So far, about 97.5 per cent of RFID
involves tags containing a microchip. Some market data wrongly includes EAS
in RFID, however other do not, so figures are confusing. Indeed, a few surveys include contactless smart cards
because they are a form of RFID. This can greatly inflate the figures. It is rare for market figures to include chipless tags but only a few million are being sold in 2004.
Datamonitor forecast a $5-20 billion European market for intelligent tags and their equipment in year 2005, including the UK. Frost and Sullivan see a $10 billion global market for RFID and EAS systems in 2005.
Venture Development Corporation (VDC) saw the global market for chip-based RFID systems, including tags, as about $1.4 billion in 2002, the tags including smart labels
, being about $0.7 billion.
The leaders in smart labels are each shipping 60 to 120 million chip tags a year, i.e., around a value of $100 million each for the tags alone. Indeed Philips
, as the largest supplier of RFID chips (one per tag) says global consumption for smart labels is around 1.9 billion units in 2004. In systems plus tags, TransCore has $350 million sales and Savi Technology has $65 million. All the leading analysts see double digit growth of RFID markets by value over the next few years, 25 per cent yearly being a typical figure. None of the above forecasts for RFID includes RFID contactless smart cards and tickets.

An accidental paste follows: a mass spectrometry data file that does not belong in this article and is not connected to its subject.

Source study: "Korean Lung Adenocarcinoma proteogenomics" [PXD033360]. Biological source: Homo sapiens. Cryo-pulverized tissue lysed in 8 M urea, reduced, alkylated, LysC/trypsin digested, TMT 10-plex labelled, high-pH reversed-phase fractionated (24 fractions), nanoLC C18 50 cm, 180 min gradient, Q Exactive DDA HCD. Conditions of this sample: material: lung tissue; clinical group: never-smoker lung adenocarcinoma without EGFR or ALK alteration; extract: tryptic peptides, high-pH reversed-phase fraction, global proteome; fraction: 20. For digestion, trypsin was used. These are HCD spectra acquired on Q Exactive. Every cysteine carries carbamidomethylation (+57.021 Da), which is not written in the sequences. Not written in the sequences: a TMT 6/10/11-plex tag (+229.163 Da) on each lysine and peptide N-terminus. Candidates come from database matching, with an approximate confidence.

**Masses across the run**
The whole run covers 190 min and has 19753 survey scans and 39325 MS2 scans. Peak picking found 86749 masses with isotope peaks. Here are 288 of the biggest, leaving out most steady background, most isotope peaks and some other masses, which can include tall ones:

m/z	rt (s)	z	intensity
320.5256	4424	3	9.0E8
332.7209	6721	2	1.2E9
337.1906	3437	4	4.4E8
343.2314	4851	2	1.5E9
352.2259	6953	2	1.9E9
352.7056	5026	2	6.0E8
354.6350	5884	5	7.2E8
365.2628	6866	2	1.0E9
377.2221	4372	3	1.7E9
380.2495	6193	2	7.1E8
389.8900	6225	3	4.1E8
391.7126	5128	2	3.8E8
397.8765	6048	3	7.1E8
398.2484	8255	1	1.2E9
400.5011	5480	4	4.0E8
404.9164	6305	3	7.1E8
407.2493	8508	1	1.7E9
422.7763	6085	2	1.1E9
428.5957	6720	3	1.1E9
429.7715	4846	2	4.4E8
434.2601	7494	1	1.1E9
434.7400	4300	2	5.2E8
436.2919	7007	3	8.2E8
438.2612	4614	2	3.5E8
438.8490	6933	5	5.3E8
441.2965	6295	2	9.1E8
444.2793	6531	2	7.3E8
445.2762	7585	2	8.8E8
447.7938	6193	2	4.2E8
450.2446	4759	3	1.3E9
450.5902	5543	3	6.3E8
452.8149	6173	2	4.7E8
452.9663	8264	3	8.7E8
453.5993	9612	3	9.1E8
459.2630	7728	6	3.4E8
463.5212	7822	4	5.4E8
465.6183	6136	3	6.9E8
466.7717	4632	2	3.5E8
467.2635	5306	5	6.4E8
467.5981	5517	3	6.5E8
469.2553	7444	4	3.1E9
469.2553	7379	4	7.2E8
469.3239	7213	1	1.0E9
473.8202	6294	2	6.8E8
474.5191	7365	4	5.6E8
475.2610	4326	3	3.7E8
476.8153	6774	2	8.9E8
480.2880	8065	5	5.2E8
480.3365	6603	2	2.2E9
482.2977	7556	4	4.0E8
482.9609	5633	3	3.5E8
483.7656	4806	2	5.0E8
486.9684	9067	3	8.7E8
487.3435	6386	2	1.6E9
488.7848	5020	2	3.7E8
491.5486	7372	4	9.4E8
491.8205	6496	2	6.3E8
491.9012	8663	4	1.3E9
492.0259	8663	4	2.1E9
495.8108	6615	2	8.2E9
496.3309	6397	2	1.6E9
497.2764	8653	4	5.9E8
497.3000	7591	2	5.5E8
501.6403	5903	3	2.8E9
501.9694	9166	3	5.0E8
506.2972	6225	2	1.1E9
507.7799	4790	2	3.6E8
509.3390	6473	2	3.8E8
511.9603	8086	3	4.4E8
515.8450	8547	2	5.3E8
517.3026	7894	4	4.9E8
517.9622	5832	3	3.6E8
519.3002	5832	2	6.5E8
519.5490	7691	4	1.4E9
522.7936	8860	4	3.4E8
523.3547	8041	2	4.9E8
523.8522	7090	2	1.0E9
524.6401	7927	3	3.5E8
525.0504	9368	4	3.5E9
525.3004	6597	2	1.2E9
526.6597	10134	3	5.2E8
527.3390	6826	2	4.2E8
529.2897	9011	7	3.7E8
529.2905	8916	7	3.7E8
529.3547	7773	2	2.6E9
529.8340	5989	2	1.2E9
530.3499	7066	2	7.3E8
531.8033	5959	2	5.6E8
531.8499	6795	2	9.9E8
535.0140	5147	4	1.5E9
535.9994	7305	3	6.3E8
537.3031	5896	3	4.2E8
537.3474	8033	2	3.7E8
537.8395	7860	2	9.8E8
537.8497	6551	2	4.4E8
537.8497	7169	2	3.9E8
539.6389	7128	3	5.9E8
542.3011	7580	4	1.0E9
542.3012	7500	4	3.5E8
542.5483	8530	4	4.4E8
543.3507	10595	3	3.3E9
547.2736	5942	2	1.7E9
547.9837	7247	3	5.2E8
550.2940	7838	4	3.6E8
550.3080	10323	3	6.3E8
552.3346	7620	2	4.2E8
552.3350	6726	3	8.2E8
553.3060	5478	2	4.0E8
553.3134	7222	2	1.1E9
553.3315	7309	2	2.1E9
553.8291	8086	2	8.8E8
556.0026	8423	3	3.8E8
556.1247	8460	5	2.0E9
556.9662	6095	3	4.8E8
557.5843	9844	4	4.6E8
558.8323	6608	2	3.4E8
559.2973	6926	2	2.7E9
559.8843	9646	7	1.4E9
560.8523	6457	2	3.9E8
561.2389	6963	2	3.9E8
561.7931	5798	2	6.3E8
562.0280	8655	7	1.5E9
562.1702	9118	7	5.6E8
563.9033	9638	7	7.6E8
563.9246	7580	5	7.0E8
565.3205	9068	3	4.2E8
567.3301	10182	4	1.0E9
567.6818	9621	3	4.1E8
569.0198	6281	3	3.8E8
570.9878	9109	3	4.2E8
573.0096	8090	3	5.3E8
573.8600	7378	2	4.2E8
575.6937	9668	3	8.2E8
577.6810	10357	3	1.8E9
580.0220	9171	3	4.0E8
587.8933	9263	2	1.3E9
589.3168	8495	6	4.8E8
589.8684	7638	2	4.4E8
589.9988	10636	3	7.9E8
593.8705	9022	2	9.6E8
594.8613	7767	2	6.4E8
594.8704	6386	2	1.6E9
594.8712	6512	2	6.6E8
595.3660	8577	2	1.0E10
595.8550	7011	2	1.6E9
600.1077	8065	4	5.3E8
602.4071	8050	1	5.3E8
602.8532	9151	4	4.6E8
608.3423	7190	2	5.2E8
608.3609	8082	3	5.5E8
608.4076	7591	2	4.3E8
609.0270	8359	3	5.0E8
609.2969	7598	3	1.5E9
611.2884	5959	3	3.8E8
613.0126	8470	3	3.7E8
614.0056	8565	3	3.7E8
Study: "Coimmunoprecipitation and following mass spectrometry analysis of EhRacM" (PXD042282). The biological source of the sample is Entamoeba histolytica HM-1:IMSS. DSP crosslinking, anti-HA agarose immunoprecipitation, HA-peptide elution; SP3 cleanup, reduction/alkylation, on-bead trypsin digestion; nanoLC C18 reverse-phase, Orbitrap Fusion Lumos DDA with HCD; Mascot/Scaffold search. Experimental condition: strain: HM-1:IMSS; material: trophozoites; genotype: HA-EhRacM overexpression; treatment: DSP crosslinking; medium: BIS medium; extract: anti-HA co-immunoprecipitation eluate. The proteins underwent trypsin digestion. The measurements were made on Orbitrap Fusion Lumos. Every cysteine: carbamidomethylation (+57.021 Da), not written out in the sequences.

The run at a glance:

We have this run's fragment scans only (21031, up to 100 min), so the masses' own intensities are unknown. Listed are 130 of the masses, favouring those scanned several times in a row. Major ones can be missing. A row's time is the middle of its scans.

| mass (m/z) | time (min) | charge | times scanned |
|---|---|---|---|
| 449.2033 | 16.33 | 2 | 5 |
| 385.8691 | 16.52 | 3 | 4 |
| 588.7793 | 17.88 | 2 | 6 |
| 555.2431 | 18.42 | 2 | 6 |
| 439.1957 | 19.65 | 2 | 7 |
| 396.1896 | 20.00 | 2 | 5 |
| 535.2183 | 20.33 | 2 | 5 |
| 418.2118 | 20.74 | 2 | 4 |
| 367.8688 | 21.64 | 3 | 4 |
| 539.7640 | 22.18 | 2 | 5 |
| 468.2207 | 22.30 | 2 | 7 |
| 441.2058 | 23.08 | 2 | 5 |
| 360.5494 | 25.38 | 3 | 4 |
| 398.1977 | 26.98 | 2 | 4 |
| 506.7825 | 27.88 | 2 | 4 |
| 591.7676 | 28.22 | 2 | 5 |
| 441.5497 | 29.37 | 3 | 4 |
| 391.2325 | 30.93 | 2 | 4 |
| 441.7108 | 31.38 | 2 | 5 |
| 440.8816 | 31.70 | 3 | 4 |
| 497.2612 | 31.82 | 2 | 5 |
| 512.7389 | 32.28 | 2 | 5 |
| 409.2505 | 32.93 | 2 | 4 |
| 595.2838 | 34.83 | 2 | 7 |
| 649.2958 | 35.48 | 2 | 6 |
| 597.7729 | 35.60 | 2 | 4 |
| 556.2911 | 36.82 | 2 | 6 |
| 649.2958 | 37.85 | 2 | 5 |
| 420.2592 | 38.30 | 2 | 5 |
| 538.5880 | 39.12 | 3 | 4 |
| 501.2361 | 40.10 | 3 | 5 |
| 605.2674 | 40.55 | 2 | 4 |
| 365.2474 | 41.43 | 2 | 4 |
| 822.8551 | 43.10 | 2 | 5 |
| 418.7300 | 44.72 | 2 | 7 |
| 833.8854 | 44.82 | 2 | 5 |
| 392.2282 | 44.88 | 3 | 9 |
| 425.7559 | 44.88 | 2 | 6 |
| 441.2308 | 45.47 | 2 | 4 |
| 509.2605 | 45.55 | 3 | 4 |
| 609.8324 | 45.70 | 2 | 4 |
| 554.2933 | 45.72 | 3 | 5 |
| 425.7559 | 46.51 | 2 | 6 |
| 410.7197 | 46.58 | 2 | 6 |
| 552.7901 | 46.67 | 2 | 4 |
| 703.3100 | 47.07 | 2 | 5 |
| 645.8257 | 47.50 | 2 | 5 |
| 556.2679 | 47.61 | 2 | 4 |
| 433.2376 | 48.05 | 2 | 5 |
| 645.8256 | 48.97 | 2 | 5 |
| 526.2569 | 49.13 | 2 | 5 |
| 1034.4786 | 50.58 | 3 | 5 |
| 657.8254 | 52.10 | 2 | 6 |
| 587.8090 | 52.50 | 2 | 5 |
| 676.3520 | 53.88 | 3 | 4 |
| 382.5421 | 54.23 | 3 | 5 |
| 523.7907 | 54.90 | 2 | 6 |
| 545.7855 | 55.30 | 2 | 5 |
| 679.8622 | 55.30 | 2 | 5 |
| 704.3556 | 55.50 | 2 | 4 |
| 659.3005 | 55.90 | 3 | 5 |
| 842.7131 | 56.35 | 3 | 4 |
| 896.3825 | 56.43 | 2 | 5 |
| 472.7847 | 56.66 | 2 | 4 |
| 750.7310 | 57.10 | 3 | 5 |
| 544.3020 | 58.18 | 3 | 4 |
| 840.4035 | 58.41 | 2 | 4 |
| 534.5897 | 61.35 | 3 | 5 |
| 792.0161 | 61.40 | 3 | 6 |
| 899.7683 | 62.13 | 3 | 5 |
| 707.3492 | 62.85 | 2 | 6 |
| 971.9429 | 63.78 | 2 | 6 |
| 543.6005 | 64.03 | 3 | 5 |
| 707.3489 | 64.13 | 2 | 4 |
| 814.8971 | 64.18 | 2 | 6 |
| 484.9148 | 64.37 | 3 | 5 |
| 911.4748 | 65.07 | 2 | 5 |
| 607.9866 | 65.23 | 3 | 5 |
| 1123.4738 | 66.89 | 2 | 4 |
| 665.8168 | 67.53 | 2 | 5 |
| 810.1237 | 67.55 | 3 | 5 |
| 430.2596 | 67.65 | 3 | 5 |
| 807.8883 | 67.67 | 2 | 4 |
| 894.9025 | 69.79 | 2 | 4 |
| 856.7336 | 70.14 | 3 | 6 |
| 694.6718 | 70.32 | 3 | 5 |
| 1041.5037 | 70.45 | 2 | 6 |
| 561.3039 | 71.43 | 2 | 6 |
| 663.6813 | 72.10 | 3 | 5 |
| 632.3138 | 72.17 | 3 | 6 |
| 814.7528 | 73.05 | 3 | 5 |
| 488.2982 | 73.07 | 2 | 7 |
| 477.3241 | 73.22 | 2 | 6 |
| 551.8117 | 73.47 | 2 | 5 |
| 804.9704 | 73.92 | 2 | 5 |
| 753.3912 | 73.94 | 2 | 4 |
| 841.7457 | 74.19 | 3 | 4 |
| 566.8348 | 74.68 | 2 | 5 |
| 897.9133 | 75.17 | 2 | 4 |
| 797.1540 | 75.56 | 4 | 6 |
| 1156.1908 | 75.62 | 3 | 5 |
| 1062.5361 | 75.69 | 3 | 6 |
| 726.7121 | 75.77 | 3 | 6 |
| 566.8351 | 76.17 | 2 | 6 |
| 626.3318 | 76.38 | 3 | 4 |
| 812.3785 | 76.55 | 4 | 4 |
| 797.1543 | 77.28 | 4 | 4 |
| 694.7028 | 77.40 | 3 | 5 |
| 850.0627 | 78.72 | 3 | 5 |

Global research conducted by IDTechEx, predicts that by 2013 the RFID market will be worth $10 Billion, 50% of that being hardware (tags and readers) and the rest software, services and infrastrucutre. For more information IDTechEx reports contain detailed analyst figures.